Global Policy Forum

Armed Troops Sought for UN


By Sean Scully

Washington Times
June 1, 2000

Rep. Jim McGovern was horrified by the violence he witnessed in East Timor last year and thinks the United Nations needs an armed force to prevent anything like it from happening again.

"A lot of lives could have been saved" if the international body had troops at its disposal, the Massachusetts Democrat said.

Mr. McGovern, therefore, has introduced a resolution in the House of Representatives calling for a 6,000-man international military force that could step into dangerous situations and keep the peace at a moment's notice. He dismisses any suggestion that this is the first step toward creating an international army. Congress last year passed a law saying that the United States would not pay its dues to the United Nations if it attempts to build a permanent military force.

"I know there are some people who are suspicious, paranoid, about the U.N.," Mr. McGovern said. "I think they have seen too many Oliver Stone movies; they think everything is a conspiracy."

But the leading congressional opponent of expanding U.N. power, Senate Foreign Relations Committee Chairman Jesse Helms, seems unlikely to agree to Mr. McGovern's resolution.

"It's a slippery slope," said Marc Thiessen, spokesman for the North Carolina Republican. "Next, [the United Nations] will be saying they don't want to collect contributions from member nations, they want the power to tax. This isn't fantasy: It was suggested by the last secretary general." Whether it is called an "army," a "police force," or a "rapid deployment force," Mr. Helms opposes putting armed troops under permanent U.N. control, he said.

"There are basic trappings of sovereignty: the power to exact justice, the power to tax, the power to call up a military," Mr. Thiessen said. "These are powers the United Nations should never possess."

Some members of the House agree that any armed U.N. contingent smacks uncomfortably of an international army. "It's only a matter of definition whether something is a military force or police force," said Rep. Roscoe G. Bartlett, Maryland Republican and member of the House Armed Services Committee.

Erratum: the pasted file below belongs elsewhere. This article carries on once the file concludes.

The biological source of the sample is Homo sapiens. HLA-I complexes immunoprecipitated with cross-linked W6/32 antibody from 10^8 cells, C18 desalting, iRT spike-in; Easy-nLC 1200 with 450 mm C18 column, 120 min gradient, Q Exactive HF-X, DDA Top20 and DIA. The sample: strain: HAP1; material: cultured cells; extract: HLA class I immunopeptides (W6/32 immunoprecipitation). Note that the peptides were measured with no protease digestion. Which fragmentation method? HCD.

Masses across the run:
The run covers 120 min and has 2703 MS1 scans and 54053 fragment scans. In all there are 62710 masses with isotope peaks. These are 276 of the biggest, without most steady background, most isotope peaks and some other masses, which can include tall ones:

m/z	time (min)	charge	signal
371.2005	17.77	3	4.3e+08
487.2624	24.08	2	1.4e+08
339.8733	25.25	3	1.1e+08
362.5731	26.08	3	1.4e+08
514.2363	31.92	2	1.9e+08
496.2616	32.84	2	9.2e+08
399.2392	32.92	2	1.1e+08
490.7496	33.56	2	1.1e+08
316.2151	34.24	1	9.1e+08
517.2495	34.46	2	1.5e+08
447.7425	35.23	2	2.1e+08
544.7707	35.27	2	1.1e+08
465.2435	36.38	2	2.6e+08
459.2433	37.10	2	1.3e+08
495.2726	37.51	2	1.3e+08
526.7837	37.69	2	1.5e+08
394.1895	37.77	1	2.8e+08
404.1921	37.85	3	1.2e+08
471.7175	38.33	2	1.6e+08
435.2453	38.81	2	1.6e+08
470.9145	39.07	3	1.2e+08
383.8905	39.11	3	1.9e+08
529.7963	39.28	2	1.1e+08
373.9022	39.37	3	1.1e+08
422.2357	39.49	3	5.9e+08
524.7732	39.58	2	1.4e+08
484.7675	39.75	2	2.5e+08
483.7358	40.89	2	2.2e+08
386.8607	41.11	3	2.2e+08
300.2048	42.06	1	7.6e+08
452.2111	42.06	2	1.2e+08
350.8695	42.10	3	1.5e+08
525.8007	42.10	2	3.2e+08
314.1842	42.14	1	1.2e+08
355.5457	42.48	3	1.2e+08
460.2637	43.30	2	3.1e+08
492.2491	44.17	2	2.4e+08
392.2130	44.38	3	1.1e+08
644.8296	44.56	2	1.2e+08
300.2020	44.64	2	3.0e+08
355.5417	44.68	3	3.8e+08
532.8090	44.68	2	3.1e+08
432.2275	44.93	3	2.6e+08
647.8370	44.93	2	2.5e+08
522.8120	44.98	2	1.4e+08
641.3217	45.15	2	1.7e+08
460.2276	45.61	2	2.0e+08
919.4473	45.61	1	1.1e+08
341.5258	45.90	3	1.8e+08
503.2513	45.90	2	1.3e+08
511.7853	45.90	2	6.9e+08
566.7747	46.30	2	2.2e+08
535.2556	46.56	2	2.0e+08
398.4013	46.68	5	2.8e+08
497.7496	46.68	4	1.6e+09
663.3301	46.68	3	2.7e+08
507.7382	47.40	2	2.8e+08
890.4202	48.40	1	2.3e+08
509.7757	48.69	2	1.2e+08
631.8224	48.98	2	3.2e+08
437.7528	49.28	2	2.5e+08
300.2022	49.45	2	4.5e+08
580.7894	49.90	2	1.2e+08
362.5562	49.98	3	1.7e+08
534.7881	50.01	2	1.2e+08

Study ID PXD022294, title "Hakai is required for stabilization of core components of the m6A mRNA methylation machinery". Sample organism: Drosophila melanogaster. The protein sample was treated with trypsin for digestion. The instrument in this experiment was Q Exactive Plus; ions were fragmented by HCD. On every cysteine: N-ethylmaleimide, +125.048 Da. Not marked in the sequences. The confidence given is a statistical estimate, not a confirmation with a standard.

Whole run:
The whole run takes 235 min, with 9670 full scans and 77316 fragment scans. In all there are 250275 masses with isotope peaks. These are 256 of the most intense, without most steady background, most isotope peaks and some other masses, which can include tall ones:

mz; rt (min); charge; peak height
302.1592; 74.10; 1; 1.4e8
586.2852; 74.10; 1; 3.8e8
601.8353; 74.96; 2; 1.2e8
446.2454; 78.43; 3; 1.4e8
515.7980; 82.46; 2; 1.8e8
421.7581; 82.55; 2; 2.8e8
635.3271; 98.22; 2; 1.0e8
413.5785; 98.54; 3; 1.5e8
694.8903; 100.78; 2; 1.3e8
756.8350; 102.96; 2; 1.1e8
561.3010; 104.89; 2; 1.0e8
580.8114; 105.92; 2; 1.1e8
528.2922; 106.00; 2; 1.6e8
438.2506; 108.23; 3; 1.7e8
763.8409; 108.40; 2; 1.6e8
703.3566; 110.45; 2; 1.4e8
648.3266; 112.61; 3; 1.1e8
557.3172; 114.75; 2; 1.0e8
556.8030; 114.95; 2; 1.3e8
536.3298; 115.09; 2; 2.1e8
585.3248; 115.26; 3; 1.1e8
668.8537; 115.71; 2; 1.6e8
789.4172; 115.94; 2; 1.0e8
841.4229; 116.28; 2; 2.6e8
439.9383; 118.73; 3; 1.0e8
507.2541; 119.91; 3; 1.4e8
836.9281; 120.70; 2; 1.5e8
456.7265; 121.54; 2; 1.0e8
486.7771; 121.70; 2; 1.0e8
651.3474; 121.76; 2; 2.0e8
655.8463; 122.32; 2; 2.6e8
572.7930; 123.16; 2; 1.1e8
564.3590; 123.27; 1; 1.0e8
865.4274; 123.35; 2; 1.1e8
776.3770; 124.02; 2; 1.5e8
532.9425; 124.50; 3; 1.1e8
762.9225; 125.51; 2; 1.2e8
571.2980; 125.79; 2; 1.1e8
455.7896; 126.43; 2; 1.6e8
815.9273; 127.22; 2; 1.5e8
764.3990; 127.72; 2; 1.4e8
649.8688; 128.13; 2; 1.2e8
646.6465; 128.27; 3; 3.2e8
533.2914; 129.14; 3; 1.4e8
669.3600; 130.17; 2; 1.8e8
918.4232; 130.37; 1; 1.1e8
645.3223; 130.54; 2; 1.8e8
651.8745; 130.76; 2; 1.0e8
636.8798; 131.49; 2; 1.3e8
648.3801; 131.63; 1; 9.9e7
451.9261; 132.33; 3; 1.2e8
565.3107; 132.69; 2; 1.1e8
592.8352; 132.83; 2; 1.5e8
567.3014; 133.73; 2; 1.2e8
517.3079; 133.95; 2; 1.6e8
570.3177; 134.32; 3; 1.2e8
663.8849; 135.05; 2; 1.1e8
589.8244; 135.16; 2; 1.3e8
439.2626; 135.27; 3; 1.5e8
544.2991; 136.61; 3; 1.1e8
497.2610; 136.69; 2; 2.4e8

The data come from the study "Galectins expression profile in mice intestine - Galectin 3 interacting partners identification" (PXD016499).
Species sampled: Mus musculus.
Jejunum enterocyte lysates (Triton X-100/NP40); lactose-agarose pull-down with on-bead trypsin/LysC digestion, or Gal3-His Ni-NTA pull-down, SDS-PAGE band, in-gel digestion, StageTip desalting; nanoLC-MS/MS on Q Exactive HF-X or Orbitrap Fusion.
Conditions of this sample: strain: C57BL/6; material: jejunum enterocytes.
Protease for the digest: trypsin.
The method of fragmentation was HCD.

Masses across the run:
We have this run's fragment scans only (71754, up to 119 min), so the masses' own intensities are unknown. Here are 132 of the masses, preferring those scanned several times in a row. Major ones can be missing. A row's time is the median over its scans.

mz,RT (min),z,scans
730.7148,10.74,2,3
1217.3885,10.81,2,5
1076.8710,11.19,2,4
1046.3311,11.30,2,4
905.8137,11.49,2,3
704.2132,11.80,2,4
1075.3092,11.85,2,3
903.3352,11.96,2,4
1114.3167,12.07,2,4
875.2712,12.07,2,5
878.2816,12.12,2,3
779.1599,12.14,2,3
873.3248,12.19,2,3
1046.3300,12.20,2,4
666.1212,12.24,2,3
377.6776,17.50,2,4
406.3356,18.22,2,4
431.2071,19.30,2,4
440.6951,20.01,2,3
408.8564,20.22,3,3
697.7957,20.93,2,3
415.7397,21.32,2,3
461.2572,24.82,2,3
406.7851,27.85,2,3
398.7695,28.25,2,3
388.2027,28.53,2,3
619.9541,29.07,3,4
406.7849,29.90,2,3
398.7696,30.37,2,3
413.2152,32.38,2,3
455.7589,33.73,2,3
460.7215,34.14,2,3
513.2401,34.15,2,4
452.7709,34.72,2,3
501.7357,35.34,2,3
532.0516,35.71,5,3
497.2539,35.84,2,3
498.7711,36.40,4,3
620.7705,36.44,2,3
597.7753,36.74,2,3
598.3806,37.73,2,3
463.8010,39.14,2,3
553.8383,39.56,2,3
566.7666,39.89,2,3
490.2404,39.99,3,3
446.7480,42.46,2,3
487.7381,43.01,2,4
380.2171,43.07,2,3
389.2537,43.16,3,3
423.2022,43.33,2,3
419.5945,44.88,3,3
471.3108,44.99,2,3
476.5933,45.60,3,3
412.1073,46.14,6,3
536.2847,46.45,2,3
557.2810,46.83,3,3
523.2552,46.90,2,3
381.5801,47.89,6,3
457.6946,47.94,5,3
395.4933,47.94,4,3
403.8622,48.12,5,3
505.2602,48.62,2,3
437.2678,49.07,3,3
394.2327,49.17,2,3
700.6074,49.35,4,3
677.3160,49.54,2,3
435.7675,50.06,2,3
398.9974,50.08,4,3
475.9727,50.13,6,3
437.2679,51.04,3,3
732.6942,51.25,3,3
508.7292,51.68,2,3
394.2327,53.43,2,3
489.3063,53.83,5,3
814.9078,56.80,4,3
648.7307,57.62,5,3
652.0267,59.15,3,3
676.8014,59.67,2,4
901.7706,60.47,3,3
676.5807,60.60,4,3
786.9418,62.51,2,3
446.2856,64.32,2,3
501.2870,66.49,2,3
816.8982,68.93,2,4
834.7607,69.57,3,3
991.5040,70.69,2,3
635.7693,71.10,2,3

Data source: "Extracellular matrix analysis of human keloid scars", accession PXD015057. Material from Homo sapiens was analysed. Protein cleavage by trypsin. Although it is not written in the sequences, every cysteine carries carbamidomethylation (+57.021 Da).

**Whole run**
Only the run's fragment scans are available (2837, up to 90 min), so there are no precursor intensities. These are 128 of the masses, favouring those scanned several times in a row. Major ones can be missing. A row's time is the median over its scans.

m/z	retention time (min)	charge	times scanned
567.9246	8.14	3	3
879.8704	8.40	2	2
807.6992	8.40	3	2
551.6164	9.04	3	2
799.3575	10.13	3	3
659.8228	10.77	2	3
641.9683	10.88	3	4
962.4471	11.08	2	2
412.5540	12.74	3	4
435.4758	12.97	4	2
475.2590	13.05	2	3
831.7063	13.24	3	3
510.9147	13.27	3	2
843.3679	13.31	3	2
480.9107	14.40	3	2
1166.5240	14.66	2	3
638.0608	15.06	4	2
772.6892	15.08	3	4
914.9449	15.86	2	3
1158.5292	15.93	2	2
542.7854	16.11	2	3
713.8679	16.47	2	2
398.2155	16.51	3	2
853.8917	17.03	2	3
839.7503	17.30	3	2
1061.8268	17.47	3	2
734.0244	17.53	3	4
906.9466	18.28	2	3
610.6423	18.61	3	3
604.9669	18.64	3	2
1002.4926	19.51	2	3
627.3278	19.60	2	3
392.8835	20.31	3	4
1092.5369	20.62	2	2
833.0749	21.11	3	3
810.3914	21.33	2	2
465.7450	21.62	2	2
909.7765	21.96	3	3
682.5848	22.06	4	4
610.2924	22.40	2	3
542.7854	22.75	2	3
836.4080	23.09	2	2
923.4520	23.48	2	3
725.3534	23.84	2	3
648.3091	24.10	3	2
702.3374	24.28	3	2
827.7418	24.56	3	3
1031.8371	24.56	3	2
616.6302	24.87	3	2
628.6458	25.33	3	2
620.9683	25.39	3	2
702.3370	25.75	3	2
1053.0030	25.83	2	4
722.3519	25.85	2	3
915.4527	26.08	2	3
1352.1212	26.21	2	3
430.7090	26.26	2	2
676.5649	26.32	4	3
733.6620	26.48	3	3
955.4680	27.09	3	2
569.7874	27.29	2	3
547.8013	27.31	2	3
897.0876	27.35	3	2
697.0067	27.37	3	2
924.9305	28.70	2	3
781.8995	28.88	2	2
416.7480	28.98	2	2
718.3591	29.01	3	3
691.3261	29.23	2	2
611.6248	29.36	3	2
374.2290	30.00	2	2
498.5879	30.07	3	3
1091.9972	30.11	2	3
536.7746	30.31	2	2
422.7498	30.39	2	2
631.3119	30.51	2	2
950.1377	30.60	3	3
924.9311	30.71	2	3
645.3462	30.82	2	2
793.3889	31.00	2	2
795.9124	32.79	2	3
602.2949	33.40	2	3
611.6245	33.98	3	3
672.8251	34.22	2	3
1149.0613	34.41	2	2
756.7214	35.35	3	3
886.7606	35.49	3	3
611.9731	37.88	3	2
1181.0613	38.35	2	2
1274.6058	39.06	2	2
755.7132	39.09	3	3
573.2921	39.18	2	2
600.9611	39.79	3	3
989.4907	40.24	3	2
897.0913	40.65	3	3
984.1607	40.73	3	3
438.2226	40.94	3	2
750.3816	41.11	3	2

U.N. officials have long suggested they need more power to carry out their peacekeeping missions. The recent fiasco in Sierra Leone, where rebels captured 500 U.N. peacekeepers, shook the organization.

"We have to rethink how we equip troops and prepare them for these operations," Secretary General Kofi Annan told the London Independent last week. "In that way, they will be able to depend on themselves and do what they have to do."

While Mr. Annan has not openly called for a permanent military force, "he thinks it's a really good idea," according to Rep. Constance A. Morella, Maryland Republican and a co-sponsor of the House resolution, who recently had lunch with Mr. Annan. "He feels some money [spent in advance] saves lives."

Two years ago, Mr. Annan attempted to organize a "rapid deployment headquarters" that could coordinate peacekeeping troops from around the world. Congress reacted sharply after finding that the White House had given $200,000 to the effort, a discovery that prompted Mr. Helms' legislation tying the issue to U.S. dues.

Critics of the United Nations, including Mr. Helms, say the organization has drifted away from its original peacekeeping missions. Where its duties were once confined to monitoring existing peace agreements, the United Nations has increasingly injected itself into hot spots where the peace is unstable — such as Sierra Leone — or where there are no coherent organizations to negotiate peace — such as East Timor, where gangs only loosely controlled by Indonesia, killed as many as 10,000 persons.

Giving the United Nations some armed forces could lead to even more dangerous assignments that could draw the United States or other powers into dangerous regional wars, Mr. Thiessen said. The United Nations had to rely, for example, on heavily armed British soldiers to rescue its failed mission in Sierra Leone.

"Peacekeeping is a mess," Mr. Thiessen said. "The solution is not to create a permanent U.N. military force to get involved," but to rely on local and regional organizations such as NATO.

Mr. McGovern and his supporters insist a U.N. force is needed to fill a hole where regional organizations such as NATO cannot or will not step in. Africa has proven particularly troublesome for the United Nations since there are no strong regional organizations or alliances to keep order.

"This force will allow the Security Council, subject to a U.S. veto, to deploy well-trained and -equipped peacekeepers within 15 days of a resolution, bringing immediate relief and protection to civilian populations emerging from violent conflict," Mr. McGovern wrote last month in a letter seeking co-sponsors for his bill.

As envisioned by Mr. McGovern, the "United Nations Rapid Deployment Police and Security Force" would stay on the ground for only a few months while U.N. leaders scour the globe for troops for a more traditional peacekeeping force. Because of the long time it now takes to build a peacekeeping team from scratch, he said, the United Nations has found it difficult to respond to violence in places such as Rwanda, Sierra Leone, Kosovo and Congo. Often order is restored only after thousands die. "Once we've decided to do something, it takes a while to do something," Mr. McGovern says of the current system.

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